MI6 May Have Let Spies Commit Crimes in UK: Tribunal

MI6 May Have Let Spies Commit Crimes in UK: Tribunal
The MI6 building at Vauxhall, headquarters of the British Secret Intelligence Service, in London on May 17, 2016. (Chris Ratcliffe/Getty Images)
Mary Clark

A UK intelligence services watchdog tribunal heard on Wednesday that MI6 may have authorised spies to commit crimes in the UK, possibly without any limits on their extent.

According to campaigners, the Investigatory Powers Tribunal found that the UK’s foreign intelligence secret service MI6 and GCHQ, its intelligence communications service, may have breached their remit by operating under a policy to break the law in the UK that the government had unjustifiably asked them to keep secret.

Justice organisation Reprieve confirmed in an email to The Epoch Times that the revelations emerged during an ongoing legal challenge mounted by civil liberties groups.

They are challenging the secret policy, also known as the “third direction,” which is operated by the UK’s domestic intelligence agency MI5, and does not expressly prohibit the authorisation of certain serious crimes.

Ben Jaffey QC, who is representing the civil liberties campaigners, told the tribunal: “Until yesterday morning we had absolutely no idea that [MI6] or GCHQ considered they have power to commit crime in the UK … It was very difficult to believe this was occurring.

“MI6 and GCHQ couldn’t possibly be conducting criminality in UK, as the third direction only refers to the Security Service [MI5]. There’s no provision for oversight of crime by [MI6] or GCHQ. I couldn’t believe the position is without statutory oversight, as this is a more or less guaranteed breach of the [European Convention on Human Rights],” he said.

“More fool me,” he added.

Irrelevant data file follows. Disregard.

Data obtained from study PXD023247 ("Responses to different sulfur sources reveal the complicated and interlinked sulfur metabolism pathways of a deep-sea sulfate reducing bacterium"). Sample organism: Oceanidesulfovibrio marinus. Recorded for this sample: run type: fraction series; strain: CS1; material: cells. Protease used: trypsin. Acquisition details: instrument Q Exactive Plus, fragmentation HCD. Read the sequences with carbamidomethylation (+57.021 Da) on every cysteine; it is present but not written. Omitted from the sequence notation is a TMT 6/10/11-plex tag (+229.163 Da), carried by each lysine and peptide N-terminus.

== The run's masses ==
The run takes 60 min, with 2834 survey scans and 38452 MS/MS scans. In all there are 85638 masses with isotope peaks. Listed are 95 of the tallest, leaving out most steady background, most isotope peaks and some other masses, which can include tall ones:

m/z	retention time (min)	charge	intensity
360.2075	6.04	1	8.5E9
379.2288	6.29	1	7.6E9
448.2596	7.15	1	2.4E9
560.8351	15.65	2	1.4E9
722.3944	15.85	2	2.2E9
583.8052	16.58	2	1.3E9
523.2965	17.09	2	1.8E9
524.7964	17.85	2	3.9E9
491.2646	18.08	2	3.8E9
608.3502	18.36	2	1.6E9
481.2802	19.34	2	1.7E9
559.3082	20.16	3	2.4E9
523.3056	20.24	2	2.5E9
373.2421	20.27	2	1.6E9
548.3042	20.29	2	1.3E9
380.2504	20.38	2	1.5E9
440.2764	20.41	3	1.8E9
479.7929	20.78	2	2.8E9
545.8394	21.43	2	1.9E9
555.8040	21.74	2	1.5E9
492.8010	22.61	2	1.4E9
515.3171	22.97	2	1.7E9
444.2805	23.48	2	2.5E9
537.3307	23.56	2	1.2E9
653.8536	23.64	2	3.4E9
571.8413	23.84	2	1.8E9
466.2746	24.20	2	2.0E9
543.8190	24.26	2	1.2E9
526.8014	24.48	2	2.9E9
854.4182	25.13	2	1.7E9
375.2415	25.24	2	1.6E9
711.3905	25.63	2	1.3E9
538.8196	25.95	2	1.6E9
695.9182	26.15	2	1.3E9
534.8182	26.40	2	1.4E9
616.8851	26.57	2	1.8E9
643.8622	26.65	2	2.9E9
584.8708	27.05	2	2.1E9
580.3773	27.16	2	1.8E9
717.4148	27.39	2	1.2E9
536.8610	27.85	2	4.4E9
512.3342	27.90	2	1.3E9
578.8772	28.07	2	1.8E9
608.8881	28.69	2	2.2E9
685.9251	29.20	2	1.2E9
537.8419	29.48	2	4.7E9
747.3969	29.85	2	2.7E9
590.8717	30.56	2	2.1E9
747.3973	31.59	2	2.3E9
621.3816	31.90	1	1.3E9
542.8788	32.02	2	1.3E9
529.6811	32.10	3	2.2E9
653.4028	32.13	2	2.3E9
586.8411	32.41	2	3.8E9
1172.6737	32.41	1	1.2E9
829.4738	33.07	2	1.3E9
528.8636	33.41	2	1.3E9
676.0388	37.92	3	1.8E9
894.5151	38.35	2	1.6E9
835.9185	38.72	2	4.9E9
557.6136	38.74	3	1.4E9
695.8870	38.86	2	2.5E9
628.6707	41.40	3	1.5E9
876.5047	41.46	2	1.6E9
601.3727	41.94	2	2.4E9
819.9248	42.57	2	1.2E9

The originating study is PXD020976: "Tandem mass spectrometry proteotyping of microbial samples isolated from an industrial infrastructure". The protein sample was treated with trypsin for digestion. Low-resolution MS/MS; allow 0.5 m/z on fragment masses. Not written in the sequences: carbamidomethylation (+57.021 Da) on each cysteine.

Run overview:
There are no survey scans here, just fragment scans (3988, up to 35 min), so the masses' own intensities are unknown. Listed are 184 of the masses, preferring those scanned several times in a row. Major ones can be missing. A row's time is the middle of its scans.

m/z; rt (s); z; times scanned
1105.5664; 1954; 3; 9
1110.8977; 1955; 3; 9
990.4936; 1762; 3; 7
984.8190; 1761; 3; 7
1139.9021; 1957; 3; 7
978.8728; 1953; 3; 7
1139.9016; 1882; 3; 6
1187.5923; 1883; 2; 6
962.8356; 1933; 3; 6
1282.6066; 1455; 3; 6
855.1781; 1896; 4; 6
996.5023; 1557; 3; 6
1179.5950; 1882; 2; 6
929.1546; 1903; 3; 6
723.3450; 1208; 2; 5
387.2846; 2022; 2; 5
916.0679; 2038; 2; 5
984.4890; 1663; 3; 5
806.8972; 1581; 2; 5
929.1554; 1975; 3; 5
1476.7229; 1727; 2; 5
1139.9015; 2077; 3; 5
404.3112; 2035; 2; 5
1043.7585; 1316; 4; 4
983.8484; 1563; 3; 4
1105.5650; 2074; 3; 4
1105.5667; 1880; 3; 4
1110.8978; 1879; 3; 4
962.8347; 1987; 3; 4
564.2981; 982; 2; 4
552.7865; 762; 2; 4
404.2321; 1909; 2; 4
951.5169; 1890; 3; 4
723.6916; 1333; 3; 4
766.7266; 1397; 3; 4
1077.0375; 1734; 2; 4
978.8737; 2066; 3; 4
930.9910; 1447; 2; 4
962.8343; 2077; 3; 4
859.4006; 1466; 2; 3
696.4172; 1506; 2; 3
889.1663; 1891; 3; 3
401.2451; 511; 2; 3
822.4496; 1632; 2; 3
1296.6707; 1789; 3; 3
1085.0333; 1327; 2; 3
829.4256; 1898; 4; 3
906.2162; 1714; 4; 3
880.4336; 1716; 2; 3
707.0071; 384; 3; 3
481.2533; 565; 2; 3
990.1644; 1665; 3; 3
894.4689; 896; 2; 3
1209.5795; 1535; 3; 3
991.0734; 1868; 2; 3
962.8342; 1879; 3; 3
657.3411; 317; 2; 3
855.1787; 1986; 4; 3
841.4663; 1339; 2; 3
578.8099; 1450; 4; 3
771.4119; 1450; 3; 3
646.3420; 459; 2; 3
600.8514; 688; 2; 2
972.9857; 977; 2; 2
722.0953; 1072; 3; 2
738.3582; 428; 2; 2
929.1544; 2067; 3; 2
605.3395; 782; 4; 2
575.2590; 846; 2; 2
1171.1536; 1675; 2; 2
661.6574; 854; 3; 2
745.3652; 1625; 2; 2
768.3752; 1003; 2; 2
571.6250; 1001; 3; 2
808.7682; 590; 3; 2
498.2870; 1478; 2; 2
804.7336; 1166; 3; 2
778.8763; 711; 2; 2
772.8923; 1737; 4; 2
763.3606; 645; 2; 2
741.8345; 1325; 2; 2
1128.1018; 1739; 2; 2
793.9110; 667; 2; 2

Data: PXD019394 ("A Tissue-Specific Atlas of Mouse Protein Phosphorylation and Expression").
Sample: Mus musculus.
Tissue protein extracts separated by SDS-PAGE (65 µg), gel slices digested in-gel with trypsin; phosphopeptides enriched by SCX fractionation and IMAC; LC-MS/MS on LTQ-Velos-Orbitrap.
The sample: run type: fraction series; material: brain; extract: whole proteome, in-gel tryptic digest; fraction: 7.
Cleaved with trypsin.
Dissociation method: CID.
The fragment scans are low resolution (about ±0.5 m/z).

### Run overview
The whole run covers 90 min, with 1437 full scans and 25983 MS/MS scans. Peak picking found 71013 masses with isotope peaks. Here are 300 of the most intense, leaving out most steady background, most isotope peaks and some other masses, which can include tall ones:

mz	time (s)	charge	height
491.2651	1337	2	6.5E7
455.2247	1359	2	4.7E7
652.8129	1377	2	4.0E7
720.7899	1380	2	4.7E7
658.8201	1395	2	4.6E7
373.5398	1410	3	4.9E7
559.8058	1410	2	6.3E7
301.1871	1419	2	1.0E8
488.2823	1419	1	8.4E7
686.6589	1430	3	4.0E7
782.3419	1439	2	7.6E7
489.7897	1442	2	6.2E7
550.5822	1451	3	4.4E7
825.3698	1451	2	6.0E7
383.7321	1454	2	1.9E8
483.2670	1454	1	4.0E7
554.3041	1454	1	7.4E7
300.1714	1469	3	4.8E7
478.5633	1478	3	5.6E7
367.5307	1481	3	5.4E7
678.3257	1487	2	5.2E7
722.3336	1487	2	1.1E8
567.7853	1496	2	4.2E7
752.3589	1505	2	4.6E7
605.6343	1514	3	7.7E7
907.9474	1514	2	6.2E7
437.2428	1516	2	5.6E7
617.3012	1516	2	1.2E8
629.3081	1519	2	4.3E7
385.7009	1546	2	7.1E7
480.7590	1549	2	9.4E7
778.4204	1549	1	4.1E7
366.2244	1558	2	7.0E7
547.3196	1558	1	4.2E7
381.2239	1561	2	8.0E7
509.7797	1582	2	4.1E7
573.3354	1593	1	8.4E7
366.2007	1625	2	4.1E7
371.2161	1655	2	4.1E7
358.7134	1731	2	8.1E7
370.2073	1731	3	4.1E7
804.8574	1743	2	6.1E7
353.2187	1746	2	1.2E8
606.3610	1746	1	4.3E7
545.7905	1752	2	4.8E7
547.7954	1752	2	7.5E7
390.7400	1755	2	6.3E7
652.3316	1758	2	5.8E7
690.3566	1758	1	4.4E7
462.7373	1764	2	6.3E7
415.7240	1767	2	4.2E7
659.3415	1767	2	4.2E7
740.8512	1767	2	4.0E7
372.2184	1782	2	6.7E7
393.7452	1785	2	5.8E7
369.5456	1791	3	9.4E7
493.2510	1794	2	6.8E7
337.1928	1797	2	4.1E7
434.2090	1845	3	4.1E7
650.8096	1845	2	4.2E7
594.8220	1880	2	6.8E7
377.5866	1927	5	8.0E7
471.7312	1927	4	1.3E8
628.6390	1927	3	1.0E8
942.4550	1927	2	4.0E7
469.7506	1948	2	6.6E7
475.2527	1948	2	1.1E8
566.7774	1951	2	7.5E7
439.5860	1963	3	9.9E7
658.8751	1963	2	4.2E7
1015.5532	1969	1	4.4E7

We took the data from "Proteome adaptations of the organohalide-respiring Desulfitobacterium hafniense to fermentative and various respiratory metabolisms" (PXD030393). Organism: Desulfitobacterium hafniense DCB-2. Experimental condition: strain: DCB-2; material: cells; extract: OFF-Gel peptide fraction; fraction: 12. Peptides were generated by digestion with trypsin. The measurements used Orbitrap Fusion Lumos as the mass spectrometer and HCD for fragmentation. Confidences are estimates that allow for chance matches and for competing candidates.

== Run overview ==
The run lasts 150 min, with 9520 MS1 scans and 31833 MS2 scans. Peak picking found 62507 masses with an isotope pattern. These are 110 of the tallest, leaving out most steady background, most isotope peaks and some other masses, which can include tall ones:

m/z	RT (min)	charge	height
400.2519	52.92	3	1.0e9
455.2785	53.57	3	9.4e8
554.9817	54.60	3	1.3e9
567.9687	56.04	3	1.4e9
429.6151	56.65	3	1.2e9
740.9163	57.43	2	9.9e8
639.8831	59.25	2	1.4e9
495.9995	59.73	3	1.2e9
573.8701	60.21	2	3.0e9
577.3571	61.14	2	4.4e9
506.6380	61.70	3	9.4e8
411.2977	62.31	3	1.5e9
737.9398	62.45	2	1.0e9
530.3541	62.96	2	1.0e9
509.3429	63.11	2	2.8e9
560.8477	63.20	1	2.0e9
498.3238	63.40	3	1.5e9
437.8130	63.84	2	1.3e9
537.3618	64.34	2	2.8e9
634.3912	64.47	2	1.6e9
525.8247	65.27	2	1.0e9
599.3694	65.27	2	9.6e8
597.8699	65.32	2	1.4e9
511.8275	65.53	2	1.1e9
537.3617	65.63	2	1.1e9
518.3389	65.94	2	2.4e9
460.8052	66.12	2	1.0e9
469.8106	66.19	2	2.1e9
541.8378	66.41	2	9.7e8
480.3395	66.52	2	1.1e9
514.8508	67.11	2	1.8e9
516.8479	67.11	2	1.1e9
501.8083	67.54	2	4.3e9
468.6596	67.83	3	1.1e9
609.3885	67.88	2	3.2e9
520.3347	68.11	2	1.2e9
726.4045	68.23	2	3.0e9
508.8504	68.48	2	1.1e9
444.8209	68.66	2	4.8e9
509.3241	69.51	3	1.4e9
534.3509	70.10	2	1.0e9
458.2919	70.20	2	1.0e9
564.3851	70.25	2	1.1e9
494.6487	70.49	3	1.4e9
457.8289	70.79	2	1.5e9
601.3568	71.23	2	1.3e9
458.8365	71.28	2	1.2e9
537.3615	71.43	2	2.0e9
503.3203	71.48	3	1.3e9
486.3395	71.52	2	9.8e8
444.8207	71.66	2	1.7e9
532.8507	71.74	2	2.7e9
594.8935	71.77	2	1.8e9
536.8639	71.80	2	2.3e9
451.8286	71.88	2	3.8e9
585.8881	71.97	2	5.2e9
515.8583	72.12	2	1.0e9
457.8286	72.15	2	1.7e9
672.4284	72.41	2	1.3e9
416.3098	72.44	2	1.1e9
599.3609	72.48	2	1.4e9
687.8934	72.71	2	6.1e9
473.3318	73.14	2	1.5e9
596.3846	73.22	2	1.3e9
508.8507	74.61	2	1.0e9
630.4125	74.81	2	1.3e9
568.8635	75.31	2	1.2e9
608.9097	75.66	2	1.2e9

‘Intelligence Services Act’

The Committee on the Administration of Justice (CAJ) said in a statement that “MI6 appears to be operating this policy [in the UK] despite Parliament having only given them powers to break the law overseas, under section 7 of the Intelligence Services Act.”
The CAJ, Reprieve, the Pat Finucane Centre, and Privacy International have been challenging aspects of the government’s Covert Human Intelligence Sources (CHIS) bill.

The bill aims to confirm a set of safeguards, including human rights compliance, creating a statutory basis for undercover agents to engage in criminality to secure the trust of those they are investigating.

A joint statement from the campaigners said that the Investigatory Powers Tribunal in December 2019 narrowly ruled 3-2 in favour of the government (pdf) that MI5’s powers to authorise informants to break the law were “implicit.” But “one dissenting judge warned that the government’s claimed basis for the policy amounts to a ‘dangerous precedent,'” they said.
On Wednesday, the CAJ said that the tribunal’s “first split ruling in its history,” had found “only by a bare majority that MI5’s activity was lawful.”

‘Unilaterally Assumed Power’

Maya Foa, Reprieve’s executive director, said in a statement, “We’ve learned today that MI6 unilaterally assumed the power to authorise unchecked agent law-breaking on UK soil, going far beyond the rules set for them by Parliament.”

“In light of this secret power-grab, Parliament should think twice about giving assent to the government’s CHIS bill, which places no express limits on agent lawbreaking even for crimes like murder, torture, or rape,” she said.

Any use of spies or covert human intelligence sources by law enforcement agencies has to be authorised by a designated officer in accordance with the Home Office’s code of practice (pdf).
Before this latest challenge, the CHIS bill also met with opposition in October from the Labour Party when the bill came before the House of Commons. It is currently on its way through the House of Lords and is yet to be made law.
On Wednesday the Investigatory Powers Commissioner’s Office found MI6 had failed in 2019 to properly disclose to the foreign secretary that a spy operating overseas had likely gone rogue and committed serious crimes.

The Home Office did not respond to a request for comment by The Epoch Times.